More generally, claims that Adelaide is some kind of glut of music venues tends to go against national research by people like Shane Homan and Kate Shaw noting a gradual decrease in the face of increased noise restrictions, tighter regulations, licensing laws and local government behaviour throughout the 1990s and 2000s. That’s reflected in both the Ernst and Young and Deloitte reports, with the former finding 69.1% of venue managers cited the “impact of the current regulatory environment for live music venues” as a major concern, and the latter noting “property rights and amenity” as a common reason for venues limiting live music or not hosting it entirely.
Closer to home, there really hasn’t been any serious research for quite a while. Elizabeth Raupach’s Theatre Spaces and Venues Audit in Adelaide from 2010 does, however, tend to suggest South Australian venue based creative initiatives have suffered, finding:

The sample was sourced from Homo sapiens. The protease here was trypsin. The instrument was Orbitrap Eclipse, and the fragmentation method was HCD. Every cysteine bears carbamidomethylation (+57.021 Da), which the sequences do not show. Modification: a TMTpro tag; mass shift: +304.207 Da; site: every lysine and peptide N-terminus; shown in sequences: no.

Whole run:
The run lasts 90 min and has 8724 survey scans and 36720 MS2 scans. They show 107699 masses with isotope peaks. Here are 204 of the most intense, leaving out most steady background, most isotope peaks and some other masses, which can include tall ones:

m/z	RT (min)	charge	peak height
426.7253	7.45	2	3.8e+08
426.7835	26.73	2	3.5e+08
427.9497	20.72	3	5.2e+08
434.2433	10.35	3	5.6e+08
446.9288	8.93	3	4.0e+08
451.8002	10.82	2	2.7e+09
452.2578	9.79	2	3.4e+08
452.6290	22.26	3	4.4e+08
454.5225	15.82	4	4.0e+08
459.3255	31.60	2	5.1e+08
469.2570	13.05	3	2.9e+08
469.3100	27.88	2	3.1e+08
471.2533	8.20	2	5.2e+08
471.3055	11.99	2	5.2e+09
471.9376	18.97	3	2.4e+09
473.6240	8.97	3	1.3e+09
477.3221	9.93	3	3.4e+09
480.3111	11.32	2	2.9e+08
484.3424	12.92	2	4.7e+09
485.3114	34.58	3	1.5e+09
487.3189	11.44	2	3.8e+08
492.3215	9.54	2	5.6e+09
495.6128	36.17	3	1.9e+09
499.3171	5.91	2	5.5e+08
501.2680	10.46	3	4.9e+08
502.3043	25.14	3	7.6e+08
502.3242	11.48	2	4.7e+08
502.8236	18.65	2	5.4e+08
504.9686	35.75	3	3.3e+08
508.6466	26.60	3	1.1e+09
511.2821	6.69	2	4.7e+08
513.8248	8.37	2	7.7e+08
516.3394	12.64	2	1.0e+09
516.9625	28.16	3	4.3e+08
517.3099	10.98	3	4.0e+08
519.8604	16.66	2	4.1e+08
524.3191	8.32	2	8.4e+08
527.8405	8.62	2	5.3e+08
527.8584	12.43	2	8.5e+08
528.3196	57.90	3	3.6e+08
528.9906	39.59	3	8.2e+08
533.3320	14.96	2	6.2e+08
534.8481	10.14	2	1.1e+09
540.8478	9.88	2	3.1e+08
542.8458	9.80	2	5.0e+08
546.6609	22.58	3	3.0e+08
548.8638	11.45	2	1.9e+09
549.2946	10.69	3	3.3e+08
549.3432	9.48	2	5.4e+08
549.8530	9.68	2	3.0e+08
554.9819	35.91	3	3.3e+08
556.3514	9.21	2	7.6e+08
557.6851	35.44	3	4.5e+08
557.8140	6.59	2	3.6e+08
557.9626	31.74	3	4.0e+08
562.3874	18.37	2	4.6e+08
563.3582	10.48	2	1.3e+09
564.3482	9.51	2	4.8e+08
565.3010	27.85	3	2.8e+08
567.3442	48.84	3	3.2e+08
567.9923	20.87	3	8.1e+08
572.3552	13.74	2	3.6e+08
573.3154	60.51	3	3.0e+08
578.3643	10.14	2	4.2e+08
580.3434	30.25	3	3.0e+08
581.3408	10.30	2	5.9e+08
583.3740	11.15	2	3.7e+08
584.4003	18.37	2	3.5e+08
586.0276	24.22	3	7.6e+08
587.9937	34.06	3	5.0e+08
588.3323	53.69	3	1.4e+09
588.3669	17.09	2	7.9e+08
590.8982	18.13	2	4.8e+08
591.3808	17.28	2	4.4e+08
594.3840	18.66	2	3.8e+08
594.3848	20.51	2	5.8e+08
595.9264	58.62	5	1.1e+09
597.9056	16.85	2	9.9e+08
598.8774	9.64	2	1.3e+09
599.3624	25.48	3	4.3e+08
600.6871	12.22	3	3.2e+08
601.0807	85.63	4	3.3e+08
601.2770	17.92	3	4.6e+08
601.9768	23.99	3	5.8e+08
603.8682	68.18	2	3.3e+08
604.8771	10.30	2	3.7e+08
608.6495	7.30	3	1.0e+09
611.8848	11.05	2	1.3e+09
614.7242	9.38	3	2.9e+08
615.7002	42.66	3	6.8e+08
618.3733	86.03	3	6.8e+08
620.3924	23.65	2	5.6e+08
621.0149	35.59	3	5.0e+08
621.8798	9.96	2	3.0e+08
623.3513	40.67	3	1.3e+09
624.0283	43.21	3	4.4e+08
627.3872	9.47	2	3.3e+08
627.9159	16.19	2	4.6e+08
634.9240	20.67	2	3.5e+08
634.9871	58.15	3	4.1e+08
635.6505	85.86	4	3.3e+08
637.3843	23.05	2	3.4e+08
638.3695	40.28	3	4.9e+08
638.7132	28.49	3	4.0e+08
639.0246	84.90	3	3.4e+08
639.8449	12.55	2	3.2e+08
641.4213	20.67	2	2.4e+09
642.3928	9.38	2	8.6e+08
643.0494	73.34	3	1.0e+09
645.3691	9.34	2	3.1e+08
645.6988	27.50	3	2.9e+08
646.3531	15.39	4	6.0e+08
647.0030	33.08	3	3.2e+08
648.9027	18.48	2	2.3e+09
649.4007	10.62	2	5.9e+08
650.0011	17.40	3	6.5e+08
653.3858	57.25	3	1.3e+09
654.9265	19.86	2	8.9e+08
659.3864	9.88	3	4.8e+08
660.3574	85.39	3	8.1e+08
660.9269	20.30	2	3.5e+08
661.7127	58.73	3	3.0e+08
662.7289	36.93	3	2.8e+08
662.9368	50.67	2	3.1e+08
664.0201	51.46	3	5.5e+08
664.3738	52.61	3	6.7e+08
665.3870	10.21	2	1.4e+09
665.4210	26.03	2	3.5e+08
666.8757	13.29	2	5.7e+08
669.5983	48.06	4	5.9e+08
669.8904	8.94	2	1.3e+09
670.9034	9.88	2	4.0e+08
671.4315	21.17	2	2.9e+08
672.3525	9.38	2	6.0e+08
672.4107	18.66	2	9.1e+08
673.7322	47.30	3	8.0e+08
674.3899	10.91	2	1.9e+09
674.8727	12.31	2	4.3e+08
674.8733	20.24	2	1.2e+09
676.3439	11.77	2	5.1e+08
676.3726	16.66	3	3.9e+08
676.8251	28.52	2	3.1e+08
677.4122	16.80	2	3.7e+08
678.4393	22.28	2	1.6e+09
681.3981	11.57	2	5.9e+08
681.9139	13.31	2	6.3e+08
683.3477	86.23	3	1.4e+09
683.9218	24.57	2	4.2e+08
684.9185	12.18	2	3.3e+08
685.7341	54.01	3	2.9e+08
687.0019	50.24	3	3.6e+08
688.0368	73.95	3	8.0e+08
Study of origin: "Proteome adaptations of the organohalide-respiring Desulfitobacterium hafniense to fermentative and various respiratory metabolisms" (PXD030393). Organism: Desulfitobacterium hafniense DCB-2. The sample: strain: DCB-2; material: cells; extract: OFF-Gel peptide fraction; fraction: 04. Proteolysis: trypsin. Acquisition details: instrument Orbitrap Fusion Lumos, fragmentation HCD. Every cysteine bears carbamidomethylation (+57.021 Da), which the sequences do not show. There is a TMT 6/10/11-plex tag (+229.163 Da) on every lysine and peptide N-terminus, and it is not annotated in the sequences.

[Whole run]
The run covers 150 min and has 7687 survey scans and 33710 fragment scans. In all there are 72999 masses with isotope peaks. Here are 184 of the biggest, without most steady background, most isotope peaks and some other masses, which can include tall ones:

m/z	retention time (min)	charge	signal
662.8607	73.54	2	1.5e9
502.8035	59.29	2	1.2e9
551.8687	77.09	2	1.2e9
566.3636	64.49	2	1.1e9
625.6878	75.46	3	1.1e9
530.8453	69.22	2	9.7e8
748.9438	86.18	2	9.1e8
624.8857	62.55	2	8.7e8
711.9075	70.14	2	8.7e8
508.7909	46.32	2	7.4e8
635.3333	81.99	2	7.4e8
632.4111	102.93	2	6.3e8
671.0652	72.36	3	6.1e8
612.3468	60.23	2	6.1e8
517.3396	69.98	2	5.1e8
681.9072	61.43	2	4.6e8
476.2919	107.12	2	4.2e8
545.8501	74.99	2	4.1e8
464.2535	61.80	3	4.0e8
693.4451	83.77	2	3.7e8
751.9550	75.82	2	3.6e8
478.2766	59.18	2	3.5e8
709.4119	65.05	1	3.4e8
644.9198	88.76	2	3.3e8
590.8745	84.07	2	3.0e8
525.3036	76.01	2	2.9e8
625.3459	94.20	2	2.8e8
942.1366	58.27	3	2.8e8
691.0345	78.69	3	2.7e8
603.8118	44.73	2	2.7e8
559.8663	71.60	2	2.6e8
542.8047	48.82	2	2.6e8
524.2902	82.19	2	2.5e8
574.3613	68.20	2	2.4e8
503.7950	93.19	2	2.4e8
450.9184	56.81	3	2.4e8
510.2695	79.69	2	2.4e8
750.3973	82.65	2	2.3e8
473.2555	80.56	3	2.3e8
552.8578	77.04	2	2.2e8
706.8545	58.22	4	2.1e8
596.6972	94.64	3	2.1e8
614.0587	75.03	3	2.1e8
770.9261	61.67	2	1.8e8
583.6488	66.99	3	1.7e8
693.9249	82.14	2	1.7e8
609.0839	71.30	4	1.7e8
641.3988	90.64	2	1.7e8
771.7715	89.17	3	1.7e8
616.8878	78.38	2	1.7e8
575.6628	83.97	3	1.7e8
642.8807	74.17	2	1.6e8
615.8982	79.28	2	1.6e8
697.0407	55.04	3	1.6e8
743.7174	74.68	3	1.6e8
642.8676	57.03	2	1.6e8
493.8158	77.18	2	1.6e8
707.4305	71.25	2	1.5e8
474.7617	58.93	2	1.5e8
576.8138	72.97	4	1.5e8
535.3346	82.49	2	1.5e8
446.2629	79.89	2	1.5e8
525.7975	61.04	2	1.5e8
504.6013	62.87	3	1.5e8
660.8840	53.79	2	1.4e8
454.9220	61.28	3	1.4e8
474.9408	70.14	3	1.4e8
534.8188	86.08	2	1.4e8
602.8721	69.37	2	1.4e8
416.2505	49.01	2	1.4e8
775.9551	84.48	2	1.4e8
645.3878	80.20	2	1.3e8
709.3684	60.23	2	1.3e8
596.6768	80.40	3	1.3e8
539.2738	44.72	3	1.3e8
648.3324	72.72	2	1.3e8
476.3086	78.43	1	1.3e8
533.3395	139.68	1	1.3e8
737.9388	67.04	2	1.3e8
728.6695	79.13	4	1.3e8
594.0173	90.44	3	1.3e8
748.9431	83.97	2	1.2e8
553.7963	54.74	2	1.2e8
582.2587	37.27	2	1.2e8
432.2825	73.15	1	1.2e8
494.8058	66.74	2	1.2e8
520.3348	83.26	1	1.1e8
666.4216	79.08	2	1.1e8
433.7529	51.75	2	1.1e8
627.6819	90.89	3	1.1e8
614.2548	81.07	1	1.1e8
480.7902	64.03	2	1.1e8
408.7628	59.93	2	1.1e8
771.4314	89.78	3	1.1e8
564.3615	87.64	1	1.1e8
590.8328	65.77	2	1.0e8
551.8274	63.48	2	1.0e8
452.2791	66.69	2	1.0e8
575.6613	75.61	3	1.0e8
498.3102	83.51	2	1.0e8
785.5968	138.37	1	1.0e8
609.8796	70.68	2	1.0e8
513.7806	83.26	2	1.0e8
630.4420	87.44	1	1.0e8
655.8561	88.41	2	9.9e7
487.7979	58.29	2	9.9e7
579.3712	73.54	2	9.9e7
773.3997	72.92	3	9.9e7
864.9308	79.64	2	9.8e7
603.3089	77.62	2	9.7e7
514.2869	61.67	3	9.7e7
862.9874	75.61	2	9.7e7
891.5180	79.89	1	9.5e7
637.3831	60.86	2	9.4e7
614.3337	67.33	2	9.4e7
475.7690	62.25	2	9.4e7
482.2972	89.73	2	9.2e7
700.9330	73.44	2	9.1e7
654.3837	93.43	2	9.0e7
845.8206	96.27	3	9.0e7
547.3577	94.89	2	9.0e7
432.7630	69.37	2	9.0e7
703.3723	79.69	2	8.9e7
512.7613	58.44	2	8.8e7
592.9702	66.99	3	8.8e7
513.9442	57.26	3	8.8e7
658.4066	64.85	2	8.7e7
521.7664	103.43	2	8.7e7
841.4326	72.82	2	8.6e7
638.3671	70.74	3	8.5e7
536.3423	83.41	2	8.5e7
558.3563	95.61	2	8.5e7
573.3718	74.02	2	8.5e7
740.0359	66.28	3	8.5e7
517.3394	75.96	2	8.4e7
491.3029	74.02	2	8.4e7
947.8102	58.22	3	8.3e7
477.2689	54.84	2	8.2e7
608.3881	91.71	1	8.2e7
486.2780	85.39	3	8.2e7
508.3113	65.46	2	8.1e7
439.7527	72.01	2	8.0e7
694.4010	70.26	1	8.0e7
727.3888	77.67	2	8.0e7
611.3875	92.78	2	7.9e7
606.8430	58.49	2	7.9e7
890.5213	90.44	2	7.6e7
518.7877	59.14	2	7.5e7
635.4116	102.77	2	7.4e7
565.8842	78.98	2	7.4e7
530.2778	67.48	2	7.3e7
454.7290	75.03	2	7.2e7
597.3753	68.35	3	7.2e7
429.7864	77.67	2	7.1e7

This audit has found that at present there is a lack of suitable spaces to house international artists during Adelaide Festival and Fringe periods. Equally, there is a lack of suitable and affordable venues in Adelaide for the local theatre community to make and present work.
She also noted the issues with regulation:
Artists report that they don’t mind complying with appropriate legislation if only they could work out how to go about it.
Interesting, that reflects one of the recommendations Charles Landry made during his time as Thinker in Residence, writing in his 2003 Rethinking Adelaide report that SA should: